What Could Go Wrong?

The Story of the Port in the Storm

By Carolyn Johnson, VP of PR, Chiltern Speakers

March 2020

Our club was burgeoning.  We had had a bumper January of guests, an Open House in February, and March saw our new members standing up front taking the first steps of their public speaking journeys in front of a friendly and substantive live audience.

Our committee had worked hard over the previous months to build a better new member experience.  We lined up the VP of PR and the VP of Membership to attract guests to meetings and follow-up afterwards with a slick sign-up process.  We created a new ‘Hospitality’ role to ensure guests were welcomed and introduced to a member or two so they had someone to talk to and engage with during the evening.  Our President would give each guest a special welcome in his meeting introduction and ask them to say a few words at the end about their impressions.

We focused on celebrating the victories with standing ovations for Icebreakers and awards with photos and social media accolades for best speakers, evaluators and Table Topics.  We laughed heartily with our speaker journey fellows inside the disciplined structure of our Toastmaster sessions and watched each other grow.  Then went to the pub afterwards.  What could go wrong?

The Transition

We no longer have a live venue, we no longer have the lively face-to-face interaction, we no longer have the pub.  We no longer have that excited and slightly anxious drive or walk, to the meeting, we no longer have that post-meeting reward and joy of reflection on our way home.  So what has become of our club in this new world cohabiting with Covid-19?

As soon as it became clear that society would need to head indoors, right as March membership renewal was approaching, we knew we had to create a vision, with an element of certainty, or the club could suddenly end up on a trajectory of contraction we really did not want.  There is no way we did all that work to have it wiped away by a disease!

So we fired up our laptops and downloaded Zoom.  Luckily for our club, we have club leaders who like to explore new avenues and try things out – and this was just what we needed.  Our committee, along with members from other clubs in our Area, spent evenings and weekends working through a trial-and-error system of devising a new Toastmasters online meeting.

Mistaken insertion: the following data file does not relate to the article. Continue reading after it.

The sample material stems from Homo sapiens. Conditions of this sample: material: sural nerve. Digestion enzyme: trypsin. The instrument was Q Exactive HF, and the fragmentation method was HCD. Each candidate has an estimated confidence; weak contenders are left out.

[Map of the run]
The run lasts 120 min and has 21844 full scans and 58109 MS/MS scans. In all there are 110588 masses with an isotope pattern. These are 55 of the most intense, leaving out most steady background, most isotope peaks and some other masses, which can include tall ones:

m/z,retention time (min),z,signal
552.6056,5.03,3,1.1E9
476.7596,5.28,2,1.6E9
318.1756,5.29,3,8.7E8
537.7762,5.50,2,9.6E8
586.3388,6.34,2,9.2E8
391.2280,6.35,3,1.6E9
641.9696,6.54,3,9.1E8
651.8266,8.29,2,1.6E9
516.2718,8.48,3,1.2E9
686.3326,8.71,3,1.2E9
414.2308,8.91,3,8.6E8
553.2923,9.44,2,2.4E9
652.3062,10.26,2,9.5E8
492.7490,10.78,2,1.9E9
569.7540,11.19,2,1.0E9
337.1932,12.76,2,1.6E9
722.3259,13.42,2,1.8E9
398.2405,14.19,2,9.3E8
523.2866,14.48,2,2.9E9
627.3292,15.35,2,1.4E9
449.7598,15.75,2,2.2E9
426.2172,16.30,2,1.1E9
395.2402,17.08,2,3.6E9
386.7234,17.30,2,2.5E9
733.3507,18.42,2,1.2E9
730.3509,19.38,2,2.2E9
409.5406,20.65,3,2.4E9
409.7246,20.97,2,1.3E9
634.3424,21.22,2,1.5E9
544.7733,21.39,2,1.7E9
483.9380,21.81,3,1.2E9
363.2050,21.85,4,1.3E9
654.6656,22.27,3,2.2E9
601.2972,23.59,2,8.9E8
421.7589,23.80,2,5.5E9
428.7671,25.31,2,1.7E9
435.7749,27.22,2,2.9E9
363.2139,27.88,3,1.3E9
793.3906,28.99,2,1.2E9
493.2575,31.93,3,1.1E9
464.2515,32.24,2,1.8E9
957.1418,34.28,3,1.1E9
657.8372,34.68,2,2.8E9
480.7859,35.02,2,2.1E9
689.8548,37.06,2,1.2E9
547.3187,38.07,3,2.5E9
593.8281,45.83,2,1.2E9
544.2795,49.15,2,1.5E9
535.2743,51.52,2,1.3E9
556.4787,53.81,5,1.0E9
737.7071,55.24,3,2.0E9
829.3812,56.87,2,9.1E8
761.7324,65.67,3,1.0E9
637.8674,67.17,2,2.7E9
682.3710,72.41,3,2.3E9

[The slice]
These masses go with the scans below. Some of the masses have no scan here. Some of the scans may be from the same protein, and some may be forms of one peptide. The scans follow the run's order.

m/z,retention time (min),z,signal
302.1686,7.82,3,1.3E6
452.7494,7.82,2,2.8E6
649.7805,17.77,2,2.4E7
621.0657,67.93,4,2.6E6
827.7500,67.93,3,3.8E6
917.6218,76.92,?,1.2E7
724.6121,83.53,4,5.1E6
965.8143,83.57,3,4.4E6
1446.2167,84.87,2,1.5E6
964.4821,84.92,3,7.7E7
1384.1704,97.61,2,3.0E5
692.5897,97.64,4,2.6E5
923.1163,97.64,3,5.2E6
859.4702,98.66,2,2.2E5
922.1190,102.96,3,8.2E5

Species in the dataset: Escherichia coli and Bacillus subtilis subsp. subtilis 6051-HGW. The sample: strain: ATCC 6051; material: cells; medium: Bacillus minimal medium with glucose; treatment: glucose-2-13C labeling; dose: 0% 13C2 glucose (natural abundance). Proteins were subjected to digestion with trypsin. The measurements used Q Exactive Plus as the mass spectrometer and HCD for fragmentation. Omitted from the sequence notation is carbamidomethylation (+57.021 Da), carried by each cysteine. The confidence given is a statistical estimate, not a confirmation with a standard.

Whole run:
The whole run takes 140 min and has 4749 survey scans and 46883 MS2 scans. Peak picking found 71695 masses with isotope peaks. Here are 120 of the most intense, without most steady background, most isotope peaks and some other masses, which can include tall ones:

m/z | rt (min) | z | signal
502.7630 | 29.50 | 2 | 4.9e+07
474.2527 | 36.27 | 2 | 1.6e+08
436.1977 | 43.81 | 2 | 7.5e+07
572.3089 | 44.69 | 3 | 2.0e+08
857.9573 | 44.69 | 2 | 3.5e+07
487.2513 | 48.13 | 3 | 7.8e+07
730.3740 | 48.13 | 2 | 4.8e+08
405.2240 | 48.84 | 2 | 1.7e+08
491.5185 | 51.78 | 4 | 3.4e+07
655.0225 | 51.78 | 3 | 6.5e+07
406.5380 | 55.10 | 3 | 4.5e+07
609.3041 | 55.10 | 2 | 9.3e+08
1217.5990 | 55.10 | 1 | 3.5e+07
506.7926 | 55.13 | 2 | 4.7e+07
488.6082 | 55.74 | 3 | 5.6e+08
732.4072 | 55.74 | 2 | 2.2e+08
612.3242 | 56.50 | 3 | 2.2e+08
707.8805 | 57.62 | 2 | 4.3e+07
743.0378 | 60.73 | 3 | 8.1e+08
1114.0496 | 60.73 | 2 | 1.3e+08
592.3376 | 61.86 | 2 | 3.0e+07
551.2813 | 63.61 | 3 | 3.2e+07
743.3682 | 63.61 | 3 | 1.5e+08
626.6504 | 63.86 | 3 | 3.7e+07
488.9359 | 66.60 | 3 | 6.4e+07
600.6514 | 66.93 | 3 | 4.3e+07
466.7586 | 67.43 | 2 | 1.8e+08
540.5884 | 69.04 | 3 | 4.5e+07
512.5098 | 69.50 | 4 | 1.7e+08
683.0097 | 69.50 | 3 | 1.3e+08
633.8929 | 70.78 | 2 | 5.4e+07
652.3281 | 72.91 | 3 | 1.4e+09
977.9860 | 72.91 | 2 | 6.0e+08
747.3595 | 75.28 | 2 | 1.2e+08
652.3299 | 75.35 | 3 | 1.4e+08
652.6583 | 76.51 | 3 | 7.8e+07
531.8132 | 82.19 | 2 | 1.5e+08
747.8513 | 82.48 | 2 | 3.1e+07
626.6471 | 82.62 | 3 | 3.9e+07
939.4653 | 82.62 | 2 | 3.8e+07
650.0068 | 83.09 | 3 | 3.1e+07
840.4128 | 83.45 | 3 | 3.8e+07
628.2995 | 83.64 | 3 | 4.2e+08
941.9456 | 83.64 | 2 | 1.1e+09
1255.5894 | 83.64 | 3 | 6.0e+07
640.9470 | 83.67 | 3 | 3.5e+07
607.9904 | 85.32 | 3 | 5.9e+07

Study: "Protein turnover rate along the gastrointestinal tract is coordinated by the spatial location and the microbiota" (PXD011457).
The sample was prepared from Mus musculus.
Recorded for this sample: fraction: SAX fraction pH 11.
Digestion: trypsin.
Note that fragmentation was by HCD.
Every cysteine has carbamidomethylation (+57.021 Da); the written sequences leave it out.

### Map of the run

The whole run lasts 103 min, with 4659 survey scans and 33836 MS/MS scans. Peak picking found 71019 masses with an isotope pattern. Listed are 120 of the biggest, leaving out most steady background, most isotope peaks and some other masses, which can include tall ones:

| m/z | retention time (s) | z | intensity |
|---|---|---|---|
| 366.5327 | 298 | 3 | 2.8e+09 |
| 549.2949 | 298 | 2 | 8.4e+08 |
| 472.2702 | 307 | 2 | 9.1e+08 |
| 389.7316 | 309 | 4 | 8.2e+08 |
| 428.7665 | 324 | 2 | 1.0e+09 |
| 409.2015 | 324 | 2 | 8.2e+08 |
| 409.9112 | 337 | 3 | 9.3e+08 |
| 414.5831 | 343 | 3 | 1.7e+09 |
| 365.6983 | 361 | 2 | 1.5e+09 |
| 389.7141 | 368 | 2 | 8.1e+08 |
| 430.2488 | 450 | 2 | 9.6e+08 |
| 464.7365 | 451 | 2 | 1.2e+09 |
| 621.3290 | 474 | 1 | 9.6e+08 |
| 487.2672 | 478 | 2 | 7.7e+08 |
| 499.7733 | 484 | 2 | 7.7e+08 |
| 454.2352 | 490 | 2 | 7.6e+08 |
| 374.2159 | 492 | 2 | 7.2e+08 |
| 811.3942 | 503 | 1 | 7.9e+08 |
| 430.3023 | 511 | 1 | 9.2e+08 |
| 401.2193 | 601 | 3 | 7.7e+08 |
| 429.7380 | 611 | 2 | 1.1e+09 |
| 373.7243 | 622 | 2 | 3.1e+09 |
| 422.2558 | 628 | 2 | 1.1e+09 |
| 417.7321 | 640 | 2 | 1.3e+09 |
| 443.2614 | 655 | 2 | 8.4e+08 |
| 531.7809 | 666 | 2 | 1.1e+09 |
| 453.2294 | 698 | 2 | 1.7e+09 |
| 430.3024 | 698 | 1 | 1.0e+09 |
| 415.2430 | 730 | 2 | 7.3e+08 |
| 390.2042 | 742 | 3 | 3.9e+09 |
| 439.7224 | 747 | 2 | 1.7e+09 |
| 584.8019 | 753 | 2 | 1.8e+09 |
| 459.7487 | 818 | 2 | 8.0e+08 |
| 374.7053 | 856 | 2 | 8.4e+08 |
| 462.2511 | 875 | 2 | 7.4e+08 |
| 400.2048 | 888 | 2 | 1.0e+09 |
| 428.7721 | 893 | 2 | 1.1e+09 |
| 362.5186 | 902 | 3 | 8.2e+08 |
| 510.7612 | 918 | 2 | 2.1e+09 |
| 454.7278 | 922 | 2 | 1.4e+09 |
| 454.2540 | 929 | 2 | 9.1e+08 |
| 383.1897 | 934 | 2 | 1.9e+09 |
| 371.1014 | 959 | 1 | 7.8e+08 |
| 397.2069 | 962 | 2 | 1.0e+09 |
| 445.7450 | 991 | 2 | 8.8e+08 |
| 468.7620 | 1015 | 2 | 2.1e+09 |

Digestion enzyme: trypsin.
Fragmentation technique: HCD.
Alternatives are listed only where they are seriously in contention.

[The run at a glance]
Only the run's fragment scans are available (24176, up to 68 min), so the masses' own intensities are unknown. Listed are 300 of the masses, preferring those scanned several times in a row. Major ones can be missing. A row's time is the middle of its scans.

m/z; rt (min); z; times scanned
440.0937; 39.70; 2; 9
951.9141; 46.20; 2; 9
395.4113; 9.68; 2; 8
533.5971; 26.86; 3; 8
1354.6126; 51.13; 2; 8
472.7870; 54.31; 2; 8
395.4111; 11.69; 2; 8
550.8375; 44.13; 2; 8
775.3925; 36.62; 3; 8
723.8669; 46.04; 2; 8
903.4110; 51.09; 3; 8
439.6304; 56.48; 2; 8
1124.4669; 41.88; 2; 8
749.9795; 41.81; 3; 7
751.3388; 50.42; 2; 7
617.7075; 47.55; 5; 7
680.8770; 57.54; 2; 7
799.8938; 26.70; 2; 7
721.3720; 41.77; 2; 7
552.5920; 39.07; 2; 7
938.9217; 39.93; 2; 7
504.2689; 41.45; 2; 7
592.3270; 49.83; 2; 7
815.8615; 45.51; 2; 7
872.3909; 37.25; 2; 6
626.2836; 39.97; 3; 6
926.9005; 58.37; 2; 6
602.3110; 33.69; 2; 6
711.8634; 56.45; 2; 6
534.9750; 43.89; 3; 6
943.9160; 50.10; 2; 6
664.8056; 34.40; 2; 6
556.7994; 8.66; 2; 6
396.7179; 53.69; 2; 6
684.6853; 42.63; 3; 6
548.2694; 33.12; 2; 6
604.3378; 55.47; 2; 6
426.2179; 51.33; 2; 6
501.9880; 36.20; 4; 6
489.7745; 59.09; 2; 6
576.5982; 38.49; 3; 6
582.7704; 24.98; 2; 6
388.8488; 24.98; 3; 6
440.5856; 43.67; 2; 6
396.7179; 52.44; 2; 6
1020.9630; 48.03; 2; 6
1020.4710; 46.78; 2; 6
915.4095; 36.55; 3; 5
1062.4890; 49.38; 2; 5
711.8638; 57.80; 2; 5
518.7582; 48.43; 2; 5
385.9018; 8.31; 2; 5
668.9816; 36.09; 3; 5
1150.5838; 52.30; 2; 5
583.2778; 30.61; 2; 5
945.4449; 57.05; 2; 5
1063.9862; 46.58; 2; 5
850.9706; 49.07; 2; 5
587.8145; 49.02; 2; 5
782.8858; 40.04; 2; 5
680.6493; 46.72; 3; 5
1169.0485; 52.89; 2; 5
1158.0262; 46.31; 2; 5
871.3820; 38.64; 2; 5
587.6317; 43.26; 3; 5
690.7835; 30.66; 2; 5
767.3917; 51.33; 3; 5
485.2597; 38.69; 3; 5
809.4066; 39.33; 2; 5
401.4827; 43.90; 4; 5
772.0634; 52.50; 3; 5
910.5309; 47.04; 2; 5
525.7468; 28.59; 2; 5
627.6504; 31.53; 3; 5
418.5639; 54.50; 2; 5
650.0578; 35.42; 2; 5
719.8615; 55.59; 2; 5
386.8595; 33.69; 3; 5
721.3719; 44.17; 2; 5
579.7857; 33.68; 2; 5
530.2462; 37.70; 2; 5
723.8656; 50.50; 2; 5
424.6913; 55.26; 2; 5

Which aspects of a meeting could we retain?  Which aspects are hard to emulate? What tactics could we employ to mitigate the ‘losses’? What could we actually gain?

It became very quickly obvious that this learning experience could be embraced and shared.  New skills mastered that are directly applicable to the fast-tracked remote workplace and the sudden explosion of all generations of people driven online.  We have a new Toastmaster meeting role – that of the ‘Zoom Master’ – skills gained here which can be shown off in work meetings when someone wants a poll, or a team needs a breakout room or a recording for future reference.  Meeting recordings have become a much-valued asset!

And our VP of PR suddenly had a new wave of material to attract new members – our Facebook feed became enriched with new learnings and images of social interactions at a time when everyone was locked down and restricted from human connection.  People could join in at the click of a button on their PC – not just at their local Toastmasters club, but at ANY club!  How to travel and meet people from different parts of the world, whilst sitting in your own armchair? Here was the answer!  Make connections with people in Mumbai, Vancouver, Barcelona? Yes, please!

Oh and it wasn’t all swimmingly successful – the technical issues have had us puzzled a number of times with audio-visual gremlins and connectivity blips, and then there is lighting, positioning, eye contact to get right.  Then came the Zoom-fatigue phenomenon – so we had to get creative with physical actions, visual variety, recorded applause, dressing up, blowing kisses at your Zoom neighbour! (Yes we really did that…)

Suddenly the emails started coming in and Facebook messages popping up – can we come along to your next meeting? Send me the Zoom details!  Prospective new members, former members who had moved away and wanted to check back in and members from other clubs who want to try out new audiences.

August 2020

So where are we now?

Membership is up! Diversity is up! Fun and learning live on!  We have the most members we have ever had at 41, with regular attendance at 25 people or more including 3-4 guests.  Our club came second in the Beat the Clock competition to gain the newest members before the end of June.

Yes sure we have a few members taking a break, and new chatter has begun about when and how we will get our much-loved in-person format back – but the online format has not only taken away, but it has given.  It has given us new and different opportunities – and it turns out that people are willing to embrace them.  It has provided us with a much-loved Port in a Storm.

Last Updated on 27th October 2020 by Susan Rayner